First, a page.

Our experienced estate administration attorneys will work diligently to ensure a smooth and efficient process, allowing you to focus on honoring your loved one’s legacy.

Probate vs. Non-Probate Assets in Estate Administration

Understanding the distinction between probate and non-probate assets is crucial in the estate administration process. Properly identifying and managing these assets can significantly impact the efficiency and complexity of administering an estate. 

What Are Non-Probate Assets?

Non-probate assets are those that bypass the probate process and are directly transferred to beneficiaries or co-owners upon the decedent’s passing. Common examples of non-probate assets include:

  • Life insurance policies with named beneficiaries
  • Retirement accounts with designated beneficiaries
  • Payable-on-death (POD) or transfer-on-death (TOD) accounts
  • Assets held in joint tenancy with rights of survivorship

How Non-Probate Assets Pass

Non-probate assets typically pass outside of the probate process, meaning they are not subject to court oversight. Instead, they pass directly to the named beneficiaries or co-owners. This streamlined transfer can help beneficiaries access their inheritances more quickly, avoiding delays associated with probate proceedings. Properly managing both probate and non-probate assets is essential for a comprehensive estate administration strategy.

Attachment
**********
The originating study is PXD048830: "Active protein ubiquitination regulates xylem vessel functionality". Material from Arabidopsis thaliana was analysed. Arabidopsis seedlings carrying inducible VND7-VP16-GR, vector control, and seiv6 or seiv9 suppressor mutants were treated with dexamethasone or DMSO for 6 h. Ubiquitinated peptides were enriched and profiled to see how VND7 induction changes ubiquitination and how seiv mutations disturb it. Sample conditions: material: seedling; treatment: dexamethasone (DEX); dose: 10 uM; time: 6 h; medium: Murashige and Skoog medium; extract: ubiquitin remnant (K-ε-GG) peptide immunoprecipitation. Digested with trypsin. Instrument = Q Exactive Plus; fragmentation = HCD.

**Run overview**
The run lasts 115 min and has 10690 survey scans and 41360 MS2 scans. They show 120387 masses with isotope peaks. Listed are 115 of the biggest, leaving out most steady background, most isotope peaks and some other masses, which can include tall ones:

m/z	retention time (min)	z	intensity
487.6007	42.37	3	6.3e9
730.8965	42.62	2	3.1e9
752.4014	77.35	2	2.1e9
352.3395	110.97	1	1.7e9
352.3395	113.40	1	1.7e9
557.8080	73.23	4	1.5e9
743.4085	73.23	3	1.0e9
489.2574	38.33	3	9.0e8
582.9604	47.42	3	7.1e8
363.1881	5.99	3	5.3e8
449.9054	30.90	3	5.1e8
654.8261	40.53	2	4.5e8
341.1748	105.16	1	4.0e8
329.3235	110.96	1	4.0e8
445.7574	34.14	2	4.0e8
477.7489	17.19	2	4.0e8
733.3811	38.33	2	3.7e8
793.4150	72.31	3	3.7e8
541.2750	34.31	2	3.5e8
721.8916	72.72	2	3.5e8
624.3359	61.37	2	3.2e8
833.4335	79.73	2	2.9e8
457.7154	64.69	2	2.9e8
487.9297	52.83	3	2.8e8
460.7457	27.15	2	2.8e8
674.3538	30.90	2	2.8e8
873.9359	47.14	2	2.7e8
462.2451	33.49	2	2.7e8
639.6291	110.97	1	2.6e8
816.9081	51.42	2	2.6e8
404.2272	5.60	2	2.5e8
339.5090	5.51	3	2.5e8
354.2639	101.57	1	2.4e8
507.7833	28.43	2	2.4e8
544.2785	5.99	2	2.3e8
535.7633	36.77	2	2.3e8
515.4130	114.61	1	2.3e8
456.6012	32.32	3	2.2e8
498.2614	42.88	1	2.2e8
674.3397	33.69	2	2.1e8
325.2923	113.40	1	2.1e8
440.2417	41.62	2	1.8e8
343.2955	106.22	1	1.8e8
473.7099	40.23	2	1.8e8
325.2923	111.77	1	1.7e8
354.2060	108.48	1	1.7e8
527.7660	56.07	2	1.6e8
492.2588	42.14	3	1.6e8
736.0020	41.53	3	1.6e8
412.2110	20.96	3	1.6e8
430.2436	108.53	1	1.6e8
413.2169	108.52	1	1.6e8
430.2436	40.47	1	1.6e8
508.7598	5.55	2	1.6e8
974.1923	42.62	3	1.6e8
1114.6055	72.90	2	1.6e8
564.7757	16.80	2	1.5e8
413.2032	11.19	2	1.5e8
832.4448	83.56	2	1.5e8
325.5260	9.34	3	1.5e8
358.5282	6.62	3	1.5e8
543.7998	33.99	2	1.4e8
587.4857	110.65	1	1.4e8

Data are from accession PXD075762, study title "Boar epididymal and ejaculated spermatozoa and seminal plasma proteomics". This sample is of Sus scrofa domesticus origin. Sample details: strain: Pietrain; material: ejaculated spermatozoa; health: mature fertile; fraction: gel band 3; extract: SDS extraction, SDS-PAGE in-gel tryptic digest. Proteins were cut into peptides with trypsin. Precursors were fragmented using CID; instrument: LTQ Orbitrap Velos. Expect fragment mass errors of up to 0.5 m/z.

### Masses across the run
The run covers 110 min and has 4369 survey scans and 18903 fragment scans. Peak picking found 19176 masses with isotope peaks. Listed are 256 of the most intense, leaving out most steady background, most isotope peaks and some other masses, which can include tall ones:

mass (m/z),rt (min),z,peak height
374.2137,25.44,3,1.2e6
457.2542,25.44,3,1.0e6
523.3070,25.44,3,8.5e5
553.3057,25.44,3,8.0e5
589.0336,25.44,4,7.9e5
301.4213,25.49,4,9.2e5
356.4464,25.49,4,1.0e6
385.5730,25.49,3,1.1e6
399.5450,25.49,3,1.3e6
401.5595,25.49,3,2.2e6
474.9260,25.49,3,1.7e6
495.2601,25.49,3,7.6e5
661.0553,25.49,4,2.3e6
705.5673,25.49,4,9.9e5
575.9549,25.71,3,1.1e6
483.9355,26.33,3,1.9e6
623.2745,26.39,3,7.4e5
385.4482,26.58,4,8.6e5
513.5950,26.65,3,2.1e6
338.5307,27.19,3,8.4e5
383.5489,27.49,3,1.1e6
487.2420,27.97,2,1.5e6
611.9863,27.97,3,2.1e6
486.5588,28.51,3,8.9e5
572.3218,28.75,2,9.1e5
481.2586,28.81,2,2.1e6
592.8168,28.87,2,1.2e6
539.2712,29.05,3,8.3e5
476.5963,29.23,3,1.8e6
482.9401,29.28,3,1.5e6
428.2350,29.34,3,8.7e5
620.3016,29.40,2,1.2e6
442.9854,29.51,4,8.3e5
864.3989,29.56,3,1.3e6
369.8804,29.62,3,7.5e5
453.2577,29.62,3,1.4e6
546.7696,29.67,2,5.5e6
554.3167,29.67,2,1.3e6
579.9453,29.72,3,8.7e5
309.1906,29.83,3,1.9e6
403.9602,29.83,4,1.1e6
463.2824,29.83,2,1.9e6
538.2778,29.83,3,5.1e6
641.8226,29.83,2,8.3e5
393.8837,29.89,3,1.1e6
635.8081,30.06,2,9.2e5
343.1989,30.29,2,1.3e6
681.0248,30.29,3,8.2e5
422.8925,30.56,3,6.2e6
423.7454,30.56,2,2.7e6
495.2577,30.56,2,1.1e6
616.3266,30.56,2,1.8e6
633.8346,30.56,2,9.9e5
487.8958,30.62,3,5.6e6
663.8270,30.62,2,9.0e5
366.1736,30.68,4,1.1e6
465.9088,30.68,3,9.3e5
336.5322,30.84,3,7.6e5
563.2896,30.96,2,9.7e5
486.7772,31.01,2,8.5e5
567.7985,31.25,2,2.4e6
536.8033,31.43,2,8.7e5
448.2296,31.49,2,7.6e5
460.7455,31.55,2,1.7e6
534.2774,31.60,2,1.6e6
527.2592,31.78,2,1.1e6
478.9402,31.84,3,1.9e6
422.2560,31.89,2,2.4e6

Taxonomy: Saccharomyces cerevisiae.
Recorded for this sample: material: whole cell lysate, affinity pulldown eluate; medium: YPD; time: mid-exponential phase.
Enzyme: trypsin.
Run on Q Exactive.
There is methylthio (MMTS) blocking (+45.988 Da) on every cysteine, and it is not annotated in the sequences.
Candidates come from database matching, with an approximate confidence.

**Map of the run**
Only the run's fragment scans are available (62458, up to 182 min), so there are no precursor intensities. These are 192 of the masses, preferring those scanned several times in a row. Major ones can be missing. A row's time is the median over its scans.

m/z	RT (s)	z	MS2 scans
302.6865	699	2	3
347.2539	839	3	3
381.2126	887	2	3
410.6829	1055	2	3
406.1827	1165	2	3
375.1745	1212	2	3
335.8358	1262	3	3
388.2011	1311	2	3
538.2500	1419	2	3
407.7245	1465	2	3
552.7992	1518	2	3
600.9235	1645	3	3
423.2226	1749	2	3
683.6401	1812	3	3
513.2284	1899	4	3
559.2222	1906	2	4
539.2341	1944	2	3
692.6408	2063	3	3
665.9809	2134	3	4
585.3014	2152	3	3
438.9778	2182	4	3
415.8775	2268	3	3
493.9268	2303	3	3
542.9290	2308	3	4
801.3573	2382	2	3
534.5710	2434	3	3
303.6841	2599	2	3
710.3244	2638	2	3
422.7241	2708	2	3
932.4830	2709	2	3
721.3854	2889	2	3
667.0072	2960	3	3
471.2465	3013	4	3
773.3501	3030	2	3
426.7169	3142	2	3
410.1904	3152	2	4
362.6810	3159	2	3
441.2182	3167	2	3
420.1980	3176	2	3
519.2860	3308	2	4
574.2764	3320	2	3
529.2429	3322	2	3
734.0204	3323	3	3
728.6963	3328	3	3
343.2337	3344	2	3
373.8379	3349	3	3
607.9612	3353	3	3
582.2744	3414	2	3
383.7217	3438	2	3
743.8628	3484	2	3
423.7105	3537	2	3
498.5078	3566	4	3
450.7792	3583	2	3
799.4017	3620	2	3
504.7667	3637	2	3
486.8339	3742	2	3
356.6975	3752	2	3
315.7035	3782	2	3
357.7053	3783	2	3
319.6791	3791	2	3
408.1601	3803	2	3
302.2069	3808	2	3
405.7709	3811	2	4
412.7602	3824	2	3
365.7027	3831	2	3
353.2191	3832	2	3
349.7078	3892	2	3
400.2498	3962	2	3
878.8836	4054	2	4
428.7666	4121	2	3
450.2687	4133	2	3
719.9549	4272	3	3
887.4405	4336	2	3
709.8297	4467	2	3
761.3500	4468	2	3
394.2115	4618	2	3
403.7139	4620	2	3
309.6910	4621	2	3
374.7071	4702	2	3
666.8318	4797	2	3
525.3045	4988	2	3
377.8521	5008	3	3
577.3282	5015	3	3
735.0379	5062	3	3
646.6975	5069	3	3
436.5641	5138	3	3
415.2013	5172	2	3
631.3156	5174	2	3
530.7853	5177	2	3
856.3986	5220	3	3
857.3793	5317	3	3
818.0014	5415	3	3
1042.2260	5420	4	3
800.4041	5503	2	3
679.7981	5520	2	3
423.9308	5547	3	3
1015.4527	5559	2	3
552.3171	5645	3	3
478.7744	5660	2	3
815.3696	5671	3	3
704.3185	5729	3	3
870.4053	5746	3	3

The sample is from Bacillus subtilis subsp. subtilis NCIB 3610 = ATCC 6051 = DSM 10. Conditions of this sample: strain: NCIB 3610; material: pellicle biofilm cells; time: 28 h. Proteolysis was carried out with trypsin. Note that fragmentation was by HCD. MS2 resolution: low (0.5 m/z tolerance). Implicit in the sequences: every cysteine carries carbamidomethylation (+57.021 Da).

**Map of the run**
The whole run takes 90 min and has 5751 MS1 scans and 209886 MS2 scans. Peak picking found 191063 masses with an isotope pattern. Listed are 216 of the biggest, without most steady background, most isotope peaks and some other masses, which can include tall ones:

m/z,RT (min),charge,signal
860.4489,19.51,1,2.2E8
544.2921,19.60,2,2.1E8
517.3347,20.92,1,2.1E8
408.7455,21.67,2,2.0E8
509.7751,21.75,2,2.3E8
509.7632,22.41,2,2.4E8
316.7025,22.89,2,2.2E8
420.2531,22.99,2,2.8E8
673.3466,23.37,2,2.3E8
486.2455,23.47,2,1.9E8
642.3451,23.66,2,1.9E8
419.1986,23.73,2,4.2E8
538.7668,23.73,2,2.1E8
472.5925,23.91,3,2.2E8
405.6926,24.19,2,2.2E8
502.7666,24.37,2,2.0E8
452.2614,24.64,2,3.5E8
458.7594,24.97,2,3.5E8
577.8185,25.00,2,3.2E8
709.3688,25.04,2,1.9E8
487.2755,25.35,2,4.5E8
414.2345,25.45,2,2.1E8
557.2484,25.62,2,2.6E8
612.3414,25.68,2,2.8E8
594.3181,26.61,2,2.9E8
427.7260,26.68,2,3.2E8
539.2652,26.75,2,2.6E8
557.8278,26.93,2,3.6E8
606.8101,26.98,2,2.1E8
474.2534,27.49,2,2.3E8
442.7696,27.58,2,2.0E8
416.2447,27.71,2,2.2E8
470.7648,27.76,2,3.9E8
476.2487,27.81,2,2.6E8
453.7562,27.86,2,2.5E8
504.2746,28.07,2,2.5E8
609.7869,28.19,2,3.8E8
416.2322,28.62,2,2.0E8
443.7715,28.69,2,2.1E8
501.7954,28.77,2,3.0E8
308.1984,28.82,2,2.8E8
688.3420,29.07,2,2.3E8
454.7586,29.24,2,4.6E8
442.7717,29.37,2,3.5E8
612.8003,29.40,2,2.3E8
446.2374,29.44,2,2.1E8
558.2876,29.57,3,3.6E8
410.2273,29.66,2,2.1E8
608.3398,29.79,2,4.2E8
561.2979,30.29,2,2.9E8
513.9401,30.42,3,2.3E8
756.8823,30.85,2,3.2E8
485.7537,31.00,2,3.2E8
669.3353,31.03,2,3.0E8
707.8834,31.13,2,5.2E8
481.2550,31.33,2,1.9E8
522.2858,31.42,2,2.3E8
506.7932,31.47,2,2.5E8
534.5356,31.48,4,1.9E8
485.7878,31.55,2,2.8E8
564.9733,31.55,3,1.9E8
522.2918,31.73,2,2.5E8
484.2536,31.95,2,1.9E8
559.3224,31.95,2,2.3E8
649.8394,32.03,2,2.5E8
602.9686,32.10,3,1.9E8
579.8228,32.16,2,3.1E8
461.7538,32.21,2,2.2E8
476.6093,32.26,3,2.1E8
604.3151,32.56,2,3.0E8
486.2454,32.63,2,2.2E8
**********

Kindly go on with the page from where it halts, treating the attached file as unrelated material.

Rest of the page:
At LaFountain & Wollman, our experienced estate administration attorneys can assist you in identifying and navigating the complexities of these assets, ensuring a smooth and efficient process. We work diligently to help you make informed decisions that align with your specific goals and needs, safeguarding your loved one’s legacy with care and precision.

Handling Estate Disputes

Estate disputes can arise when someone passes away without a valid will, often centered around issues related to the distribution of assets, especially when there is uncertainty about who should inherit and how much they should receive. Some of the typical estate disputes our firm has seen include:

  • Heirship disputes – Family members or interested parties may challenge the legitimacy of certain heirs, leading to disputes over the inheritance. Resolving heirship disputes typically involves providing evidence of familial relationships, such as birth certificates and DNA testing when necessary.